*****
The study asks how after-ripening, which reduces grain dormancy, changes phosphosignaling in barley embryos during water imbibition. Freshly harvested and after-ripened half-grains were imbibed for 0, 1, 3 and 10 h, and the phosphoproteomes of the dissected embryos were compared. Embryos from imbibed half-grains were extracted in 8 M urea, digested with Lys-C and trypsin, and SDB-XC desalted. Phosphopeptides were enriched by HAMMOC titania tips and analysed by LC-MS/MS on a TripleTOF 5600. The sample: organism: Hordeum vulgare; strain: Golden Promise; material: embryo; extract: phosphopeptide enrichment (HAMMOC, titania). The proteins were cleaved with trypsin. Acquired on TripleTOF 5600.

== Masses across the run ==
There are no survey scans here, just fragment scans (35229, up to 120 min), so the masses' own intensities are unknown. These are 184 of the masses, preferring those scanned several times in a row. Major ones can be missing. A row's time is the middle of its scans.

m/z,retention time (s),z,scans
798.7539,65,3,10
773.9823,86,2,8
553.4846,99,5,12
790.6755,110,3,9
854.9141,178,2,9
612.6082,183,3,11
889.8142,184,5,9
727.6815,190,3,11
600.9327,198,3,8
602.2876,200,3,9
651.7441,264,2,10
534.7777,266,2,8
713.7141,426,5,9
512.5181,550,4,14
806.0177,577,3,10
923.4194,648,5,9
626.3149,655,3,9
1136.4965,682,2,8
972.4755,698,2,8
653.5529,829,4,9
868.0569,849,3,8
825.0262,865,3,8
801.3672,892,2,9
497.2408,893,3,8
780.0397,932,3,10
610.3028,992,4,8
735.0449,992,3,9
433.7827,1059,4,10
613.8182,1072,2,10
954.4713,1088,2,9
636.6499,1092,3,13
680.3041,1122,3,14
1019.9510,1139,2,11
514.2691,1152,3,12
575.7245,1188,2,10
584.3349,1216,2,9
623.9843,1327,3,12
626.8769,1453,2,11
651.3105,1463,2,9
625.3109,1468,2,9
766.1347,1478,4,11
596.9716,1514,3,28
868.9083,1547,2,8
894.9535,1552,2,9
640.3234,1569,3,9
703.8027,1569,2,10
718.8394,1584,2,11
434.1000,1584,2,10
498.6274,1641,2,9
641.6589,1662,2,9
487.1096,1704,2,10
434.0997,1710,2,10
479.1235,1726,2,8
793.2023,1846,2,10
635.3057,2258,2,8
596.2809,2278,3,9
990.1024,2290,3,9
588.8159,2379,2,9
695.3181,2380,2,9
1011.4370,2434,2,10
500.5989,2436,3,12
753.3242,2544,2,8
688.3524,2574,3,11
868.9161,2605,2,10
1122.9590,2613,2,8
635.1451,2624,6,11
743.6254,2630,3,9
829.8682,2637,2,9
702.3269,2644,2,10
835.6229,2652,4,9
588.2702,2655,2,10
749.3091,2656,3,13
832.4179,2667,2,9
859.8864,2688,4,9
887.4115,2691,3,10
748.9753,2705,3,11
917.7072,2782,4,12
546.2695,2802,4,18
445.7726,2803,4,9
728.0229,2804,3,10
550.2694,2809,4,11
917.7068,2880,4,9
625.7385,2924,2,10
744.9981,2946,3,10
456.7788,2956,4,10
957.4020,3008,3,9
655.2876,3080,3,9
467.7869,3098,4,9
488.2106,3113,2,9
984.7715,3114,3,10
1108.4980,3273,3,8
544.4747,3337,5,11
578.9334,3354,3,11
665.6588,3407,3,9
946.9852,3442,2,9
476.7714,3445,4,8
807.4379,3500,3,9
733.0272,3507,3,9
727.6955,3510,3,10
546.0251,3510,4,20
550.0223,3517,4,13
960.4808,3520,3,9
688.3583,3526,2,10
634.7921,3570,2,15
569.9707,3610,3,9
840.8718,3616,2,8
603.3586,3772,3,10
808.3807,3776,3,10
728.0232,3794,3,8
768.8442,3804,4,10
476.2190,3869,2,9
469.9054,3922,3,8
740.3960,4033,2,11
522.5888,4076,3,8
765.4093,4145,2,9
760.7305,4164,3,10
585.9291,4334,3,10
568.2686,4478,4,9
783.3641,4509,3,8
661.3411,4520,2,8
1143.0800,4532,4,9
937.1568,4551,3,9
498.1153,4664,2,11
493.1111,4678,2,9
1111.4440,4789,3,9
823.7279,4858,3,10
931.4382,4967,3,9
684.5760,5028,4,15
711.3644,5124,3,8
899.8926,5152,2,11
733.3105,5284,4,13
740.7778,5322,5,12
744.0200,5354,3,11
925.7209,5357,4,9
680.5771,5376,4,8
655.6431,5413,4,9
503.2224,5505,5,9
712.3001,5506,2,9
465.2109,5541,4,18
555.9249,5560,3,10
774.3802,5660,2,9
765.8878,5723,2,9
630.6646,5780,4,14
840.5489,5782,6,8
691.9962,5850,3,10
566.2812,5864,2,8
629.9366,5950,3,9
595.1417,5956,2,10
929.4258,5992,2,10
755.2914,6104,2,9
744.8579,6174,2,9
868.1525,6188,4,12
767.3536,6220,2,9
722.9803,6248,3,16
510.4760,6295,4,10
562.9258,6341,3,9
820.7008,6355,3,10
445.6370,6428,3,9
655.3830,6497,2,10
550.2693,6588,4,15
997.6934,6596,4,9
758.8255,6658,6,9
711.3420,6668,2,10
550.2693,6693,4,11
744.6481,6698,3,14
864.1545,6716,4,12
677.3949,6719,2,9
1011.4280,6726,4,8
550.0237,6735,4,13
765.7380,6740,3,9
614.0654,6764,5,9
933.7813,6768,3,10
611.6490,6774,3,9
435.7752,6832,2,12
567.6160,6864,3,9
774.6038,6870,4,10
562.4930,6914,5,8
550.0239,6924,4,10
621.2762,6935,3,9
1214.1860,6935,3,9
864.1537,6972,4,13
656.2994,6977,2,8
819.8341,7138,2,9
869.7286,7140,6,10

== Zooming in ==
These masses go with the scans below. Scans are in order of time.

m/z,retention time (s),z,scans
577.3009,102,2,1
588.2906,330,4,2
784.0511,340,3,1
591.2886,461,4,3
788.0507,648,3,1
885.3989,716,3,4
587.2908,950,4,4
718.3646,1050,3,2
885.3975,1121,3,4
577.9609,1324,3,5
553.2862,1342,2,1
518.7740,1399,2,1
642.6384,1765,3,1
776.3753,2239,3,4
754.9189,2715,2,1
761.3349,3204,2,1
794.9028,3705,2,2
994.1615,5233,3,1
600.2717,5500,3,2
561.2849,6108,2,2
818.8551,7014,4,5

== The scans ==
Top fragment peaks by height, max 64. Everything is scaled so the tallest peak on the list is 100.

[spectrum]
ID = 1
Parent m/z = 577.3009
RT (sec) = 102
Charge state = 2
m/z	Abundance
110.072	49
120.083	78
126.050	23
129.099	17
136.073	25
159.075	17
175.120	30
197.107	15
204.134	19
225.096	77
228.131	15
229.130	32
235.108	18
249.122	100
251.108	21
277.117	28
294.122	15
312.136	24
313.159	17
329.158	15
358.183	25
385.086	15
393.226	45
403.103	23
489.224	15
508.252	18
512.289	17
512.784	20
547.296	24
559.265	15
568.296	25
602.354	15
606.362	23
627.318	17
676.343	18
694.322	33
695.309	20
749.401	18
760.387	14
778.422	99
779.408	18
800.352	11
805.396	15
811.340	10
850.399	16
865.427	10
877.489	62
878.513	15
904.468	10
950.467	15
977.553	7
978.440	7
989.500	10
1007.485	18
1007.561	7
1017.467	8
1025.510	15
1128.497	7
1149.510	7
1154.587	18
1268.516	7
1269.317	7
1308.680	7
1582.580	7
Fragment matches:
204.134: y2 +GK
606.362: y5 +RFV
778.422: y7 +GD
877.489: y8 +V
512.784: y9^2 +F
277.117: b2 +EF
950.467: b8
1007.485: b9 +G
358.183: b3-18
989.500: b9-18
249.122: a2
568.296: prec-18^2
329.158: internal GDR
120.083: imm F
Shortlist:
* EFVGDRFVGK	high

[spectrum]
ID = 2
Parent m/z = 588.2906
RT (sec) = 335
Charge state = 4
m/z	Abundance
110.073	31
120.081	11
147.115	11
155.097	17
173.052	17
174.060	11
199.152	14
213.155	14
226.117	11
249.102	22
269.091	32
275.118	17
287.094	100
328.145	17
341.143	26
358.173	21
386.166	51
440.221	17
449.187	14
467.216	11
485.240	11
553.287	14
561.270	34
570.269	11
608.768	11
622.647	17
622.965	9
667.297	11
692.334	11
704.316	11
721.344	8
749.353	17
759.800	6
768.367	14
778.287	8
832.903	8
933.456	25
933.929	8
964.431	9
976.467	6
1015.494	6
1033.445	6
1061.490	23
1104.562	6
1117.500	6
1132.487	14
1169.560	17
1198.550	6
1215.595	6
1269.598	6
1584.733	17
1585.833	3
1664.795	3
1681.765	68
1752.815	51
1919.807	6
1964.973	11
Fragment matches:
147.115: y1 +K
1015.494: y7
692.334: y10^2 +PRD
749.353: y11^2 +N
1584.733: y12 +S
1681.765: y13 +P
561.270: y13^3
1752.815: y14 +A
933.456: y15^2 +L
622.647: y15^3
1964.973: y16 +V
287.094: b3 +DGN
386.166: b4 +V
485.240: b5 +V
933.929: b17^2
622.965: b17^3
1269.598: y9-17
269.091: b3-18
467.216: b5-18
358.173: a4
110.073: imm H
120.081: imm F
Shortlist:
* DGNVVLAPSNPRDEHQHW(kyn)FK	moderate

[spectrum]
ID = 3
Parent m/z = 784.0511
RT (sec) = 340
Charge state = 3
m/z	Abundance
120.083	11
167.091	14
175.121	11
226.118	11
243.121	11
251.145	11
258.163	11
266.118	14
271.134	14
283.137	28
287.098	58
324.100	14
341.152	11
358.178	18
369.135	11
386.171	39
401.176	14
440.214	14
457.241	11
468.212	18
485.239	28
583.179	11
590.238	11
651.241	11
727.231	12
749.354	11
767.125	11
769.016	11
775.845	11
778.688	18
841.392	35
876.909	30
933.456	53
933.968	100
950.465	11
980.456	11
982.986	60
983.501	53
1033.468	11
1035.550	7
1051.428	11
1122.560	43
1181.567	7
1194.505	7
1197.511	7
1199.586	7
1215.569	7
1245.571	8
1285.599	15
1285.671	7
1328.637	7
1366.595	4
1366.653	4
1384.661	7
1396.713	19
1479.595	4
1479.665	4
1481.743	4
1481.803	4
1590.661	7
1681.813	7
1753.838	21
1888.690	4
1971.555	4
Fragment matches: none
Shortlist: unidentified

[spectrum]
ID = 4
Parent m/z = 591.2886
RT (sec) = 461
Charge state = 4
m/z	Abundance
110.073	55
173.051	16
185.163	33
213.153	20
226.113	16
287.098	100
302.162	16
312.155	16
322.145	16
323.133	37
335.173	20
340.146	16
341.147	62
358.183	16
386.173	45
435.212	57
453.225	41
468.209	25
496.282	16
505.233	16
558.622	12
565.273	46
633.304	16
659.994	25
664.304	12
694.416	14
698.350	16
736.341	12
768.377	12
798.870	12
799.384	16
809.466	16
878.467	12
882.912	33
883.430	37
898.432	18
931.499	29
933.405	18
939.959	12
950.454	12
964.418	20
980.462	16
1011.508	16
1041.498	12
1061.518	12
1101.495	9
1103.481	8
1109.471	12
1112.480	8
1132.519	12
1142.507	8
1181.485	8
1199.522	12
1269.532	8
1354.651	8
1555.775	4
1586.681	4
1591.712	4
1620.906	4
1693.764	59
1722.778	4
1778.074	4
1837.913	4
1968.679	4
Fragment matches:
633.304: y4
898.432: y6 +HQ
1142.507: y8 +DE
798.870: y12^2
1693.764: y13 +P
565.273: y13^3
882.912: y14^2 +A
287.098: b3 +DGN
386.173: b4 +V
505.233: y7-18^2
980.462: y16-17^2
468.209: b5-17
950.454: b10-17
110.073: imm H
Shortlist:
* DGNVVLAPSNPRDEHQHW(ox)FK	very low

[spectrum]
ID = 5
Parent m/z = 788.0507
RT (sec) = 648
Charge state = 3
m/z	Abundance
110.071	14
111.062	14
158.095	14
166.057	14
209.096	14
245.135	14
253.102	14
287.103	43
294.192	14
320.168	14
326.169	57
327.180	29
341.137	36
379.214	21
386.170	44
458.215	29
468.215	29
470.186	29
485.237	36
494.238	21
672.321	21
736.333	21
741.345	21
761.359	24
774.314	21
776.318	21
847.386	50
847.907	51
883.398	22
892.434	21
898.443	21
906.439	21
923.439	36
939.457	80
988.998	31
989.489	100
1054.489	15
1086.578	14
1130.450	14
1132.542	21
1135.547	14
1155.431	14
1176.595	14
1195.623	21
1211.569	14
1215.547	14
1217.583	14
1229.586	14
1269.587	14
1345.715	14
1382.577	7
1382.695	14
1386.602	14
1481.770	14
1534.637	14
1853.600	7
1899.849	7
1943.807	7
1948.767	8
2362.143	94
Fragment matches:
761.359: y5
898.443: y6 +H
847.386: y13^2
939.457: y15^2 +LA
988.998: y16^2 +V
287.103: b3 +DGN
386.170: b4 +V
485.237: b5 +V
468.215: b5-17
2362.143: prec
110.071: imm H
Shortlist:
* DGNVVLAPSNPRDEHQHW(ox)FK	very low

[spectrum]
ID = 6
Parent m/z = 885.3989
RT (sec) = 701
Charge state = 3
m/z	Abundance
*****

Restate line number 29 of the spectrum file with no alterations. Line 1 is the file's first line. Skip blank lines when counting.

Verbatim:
780.0397,932,3,10